"There is definitely a market for this type of offering in which customers want to retain control of their compute environment for their applications," said Dan Molina, chief technology officer at Nth Generation Computing, a San Diego-based solution provider and long-time HPE channel partner.

"In many cases, they are looking for outsourcing management. They are not in the business of managing IT. They want to focus on their business. What we are going to need to understand is how are they structuring this for the channel. Involving the channel is very important for these types of services which require a lot of business expertise and hand holding. In order to properly scale this offering while maintaining high customer touch the channel is critical."

Rackspace's Crenshaw said the new service represents the channel's best opportunity to drive sales growth in the $15 billion to $20 billion private cloud market. "All the competitors are going to have to try to do something like this," he said. "It will take them a while to play catch up, but they are going to have to.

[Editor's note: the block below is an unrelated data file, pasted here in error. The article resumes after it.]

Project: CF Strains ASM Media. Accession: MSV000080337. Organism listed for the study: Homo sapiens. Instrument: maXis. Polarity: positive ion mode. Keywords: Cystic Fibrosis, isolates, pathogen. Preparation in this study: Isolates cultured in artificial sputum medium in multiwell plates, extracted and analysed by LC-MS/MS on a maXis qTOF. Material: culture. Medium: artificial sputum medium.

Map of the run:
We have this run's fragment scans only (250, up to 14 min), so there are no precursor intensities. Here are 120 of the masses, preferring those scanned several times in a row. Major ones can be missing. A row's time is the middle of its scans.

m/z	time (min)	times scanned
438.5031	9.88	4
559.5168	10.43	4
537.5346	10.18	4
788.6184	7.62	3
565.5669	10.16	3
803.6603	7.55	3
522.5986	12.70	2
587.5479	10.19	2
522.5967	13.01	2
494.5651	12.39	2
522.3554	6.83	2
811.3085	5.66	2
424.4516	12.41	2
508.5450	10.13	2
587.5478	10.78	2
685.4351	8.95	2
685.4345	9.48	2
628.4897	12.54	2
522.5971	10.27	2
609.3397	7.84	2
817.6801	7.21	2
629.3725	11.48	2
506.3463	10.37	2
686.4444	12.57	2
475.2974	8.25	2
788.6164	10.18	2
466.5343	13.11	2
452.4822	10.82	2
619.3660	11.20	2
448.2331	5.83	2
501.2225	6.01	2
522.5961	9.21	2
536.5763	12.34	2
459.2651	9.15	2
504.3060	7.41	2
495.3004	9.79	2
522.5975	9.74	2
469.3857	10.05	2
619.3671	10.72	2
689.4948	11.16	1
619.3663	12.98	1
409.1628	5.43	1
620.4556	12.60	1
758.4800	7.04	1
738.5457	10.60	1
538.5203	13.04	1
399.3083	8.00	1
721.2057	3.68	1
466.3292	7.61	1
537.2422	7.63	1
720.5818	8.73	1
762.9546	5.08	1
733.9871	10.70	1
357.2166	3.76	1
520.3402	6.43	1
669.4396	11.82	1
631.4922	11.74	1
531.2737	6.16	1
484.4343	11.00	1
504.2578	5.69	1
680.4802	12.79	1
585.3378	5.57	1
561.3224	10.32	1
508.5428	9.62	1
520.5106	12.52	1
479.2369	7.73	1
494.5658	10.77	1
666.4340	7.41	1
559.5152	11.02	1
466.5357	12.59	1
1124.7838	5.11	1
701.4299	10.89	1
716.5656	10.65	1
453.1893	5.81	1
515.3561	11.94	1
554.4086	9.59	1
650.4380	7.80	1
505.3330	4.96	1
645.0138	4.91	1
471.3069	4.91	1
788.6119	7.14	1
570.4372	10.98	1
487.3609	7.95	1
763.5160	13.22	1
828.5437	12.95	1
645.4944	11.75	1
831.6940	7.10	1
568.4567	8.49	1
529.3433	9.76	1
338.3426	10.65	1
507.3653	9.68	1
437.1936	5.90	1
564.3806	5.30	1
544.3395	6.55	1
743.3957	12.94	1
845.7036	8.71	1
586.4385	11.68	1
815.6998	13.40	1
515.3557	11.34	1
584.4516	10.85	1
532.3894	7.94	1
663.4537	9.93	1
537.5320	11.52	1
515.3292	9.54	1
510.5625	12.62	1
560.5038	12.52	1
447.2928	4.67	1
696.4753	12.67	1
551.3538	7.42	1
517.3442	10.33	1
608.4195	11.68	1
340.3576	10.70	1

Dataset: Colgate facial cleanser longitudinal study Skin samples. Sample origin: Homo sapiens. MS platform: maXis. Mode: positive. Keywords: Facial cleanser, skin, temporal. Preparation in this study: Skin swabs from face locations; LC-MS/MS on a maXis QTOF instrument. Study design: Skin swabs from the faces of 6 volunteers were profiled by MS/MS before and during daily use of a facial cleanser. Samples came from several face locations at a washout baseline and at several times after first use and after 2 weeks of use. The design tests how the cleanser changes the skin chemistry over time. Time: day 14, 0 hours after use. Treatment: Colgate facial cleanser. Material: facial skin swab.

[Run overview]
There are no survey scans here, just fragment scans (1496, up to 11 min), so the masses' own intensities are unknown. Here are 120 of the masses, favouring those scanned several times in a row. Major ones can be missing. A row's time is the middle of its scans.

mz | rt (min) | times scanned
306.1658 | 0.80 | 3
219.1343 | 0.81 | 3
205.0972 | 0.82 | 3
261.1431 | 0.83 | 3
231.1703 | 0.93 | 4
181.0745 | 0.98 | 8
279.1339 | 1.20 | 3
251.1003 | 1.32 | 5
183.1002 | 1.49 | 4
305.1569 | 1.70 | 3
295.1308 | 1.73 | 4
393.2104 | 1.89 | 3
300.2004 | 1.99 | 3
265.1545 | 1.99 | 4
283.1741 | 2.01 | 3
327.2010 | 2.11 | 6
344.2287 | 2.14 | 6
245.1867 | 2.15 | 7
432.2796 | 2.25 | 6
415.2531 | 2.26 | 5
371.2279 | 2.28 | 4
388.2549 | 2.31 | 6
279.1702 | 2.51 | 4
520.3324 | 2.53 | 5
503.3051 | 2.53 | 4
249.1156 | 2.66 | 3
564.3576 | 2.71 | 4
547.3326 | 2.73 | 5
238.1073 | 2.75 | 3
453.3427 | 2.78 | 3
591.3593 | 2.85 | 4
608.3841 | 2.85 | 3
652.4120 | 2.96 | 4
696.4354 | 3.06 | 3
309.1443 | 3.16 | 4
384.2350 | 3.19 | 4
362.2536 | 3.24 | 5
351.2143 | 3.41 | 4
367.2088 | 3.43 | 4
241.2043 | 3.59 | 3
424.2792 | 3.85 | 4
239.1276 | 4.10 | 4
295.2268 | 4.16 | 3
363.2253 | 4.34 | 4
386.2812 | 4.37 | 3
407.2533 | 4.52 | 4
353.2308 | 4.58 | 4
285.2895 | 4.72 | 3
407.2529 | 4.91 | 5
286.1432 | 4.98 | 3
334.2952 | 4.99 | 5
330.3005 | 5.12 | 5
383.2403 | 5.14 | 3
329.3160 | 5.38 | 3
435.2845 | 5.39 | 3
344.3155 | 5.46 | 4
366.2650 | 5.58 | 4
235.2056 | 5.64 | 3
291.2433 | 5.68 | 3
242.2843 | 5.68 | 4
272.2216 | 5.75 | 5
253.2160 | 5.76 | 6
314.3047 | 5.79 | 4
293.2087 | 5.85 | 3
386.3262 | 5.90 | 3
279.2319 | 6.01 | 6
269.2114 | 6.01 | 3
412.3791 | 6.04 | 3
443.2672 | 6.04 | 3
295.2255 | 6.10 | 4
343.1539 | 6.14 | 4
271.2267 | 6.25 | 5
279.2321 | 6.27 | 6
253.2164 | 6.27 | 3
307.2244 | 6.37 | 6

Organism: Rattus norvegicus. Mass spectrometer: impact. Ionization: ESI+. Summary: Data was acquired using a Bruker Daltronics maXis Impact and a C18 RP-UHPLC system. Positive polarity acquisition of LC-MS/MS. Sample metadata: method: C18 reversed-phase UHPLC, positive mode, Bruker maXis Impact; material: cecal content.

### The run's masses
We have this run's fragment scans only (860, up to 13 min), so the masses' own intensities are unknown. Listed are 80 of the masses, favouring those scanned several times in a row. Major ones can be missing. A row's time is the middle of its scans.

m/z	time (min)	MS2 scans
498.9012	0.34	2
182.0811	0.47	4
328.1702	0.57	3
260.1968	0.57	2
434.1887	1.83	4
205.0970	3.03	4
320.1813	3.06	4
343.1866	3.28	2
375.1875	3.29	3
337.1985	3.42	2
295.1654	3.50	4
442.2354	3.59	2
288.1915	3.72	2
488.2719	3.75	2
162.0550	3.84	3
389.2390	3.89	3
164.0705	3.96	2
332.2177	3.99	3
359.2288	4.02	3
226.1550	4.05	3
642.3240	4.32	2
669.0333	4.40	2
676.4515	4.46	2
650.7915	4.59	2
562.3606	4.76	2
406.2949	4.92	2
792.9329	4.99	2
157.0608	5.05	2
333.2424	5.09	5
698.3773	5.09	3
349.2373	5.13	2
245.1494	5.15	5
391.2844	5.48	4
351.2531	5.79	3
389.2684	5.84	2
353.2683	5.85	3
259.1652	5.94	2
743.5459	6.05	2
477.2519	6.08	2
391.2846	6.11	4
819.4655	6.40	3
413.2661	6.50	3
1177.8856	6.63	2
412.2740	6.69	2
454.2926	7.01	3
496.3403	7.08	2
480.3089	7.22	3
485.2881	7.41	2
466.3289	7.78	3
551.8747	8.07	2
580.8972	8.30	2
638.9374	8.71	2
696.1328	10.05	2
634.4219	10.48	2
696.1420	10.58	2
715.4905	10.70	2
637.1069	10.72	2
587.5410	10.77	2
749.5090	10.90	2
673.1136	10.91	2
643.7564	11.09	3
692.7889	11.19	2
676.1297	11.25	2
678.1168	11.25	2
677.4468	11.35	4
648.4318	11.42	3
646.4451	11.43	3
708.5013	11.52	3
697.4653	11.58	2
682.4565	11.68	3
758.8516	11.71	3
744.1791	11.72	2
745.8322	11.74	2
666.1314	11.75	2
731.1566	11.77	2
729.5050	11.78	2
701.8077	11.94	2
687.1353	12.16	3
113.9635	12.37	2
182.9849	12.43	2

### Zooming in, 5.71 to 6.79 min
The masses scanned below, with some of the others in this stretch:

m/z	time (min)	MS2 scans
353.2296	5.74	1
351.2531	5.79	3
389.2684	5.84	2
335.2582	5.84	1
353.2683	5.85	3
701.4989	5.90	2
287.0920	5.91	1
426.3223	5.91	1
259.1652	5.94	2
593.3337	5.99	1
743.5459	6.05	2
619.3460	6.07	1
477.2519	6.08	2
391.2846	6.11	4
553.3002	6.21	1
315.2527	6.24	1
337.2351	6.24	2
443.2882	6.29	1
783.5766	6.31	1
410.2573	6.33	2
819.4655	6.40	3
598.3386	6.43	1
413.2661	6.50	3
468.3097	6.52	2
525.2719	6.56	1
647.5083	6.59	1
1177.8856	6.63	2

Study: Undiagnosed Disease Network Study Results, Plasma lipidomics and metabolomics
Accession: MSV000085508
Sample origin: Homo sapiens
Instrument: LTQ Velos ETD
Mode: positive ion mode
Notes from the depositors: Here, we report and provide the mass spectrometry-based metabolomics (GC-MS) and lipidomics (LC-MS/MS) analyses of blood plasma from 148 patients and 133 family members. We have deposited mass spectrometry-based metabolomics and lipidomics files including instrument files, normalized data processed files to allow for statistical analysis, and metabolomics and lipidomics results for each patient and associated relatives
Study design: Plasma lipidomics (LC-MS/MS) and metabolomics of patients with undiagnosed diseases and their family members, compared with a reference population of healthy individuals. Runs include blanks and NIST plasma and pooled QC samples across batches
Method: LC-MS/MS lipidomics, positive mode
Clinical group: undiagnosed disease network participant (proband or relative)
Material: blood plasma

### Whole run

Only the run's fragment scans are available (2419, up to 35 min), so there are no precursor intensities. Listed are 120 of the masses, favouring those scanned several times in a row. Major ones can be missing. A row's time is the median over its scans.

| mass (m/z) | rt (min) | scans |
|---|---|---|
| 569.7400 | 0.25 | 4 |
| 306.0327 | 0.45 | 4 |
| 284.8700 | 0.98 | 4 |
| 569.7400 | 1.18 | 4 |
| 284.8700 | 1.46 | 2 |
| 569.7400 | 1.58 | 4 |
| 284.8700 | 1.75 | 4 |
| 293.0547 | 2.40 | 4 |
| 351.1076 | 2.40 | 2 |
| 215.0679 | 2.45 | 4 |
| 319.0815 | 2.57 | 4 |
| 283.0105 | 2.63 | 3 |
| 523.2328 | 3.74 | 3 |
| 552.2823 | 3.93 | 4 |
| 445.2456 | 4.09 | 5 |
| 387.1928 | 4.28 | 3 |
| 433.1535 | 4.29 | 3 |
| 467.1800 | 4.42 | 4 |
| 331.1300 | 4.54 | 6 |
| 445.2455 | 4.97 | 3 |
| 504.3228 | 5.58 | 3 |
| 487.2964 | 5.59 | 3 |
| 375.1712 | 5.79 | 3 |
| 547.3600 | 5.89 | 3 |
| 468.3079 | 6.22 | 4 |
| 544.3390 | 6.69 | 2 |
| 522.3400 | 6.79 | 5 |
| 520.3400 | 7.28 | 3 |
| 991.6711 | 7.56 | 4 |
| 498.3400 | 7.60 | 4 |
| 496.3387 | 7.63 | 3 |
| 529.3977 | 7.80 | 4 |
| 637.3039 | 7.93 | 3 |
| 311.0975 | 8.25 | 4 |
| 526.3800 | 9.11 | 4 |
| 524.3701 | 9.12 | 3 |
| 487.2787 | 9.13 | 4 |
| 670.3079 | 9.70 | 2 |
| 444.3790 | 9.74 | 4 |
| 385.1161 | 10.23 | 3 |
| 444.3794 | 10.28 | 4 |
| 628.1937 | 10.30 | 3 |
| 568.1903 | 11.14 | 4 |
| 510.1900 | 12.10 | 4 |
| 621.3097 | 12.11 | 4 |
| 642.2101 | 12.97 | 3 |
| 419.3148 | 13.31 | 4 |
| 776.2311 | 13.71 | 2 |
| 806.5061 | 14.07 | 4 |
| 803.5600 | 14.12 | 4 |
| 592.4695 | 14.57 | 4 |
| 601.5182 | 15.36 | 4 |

"Who wants to buy cloud in any other model than this? This is how the cloud was meant to be consumed. This is ideal for the channel. HPE and Rackspace have a lot of channel experience. We know how to manage our offering so the channel can make money. You can't say that about most of the public cloud companies."

When asked it feels that, after a year in development, the new service is finally gameday-ready, Crenshaw, graduate of the MIT Sloan, replied: "It feels like when the New England Patriots won the Superbowl."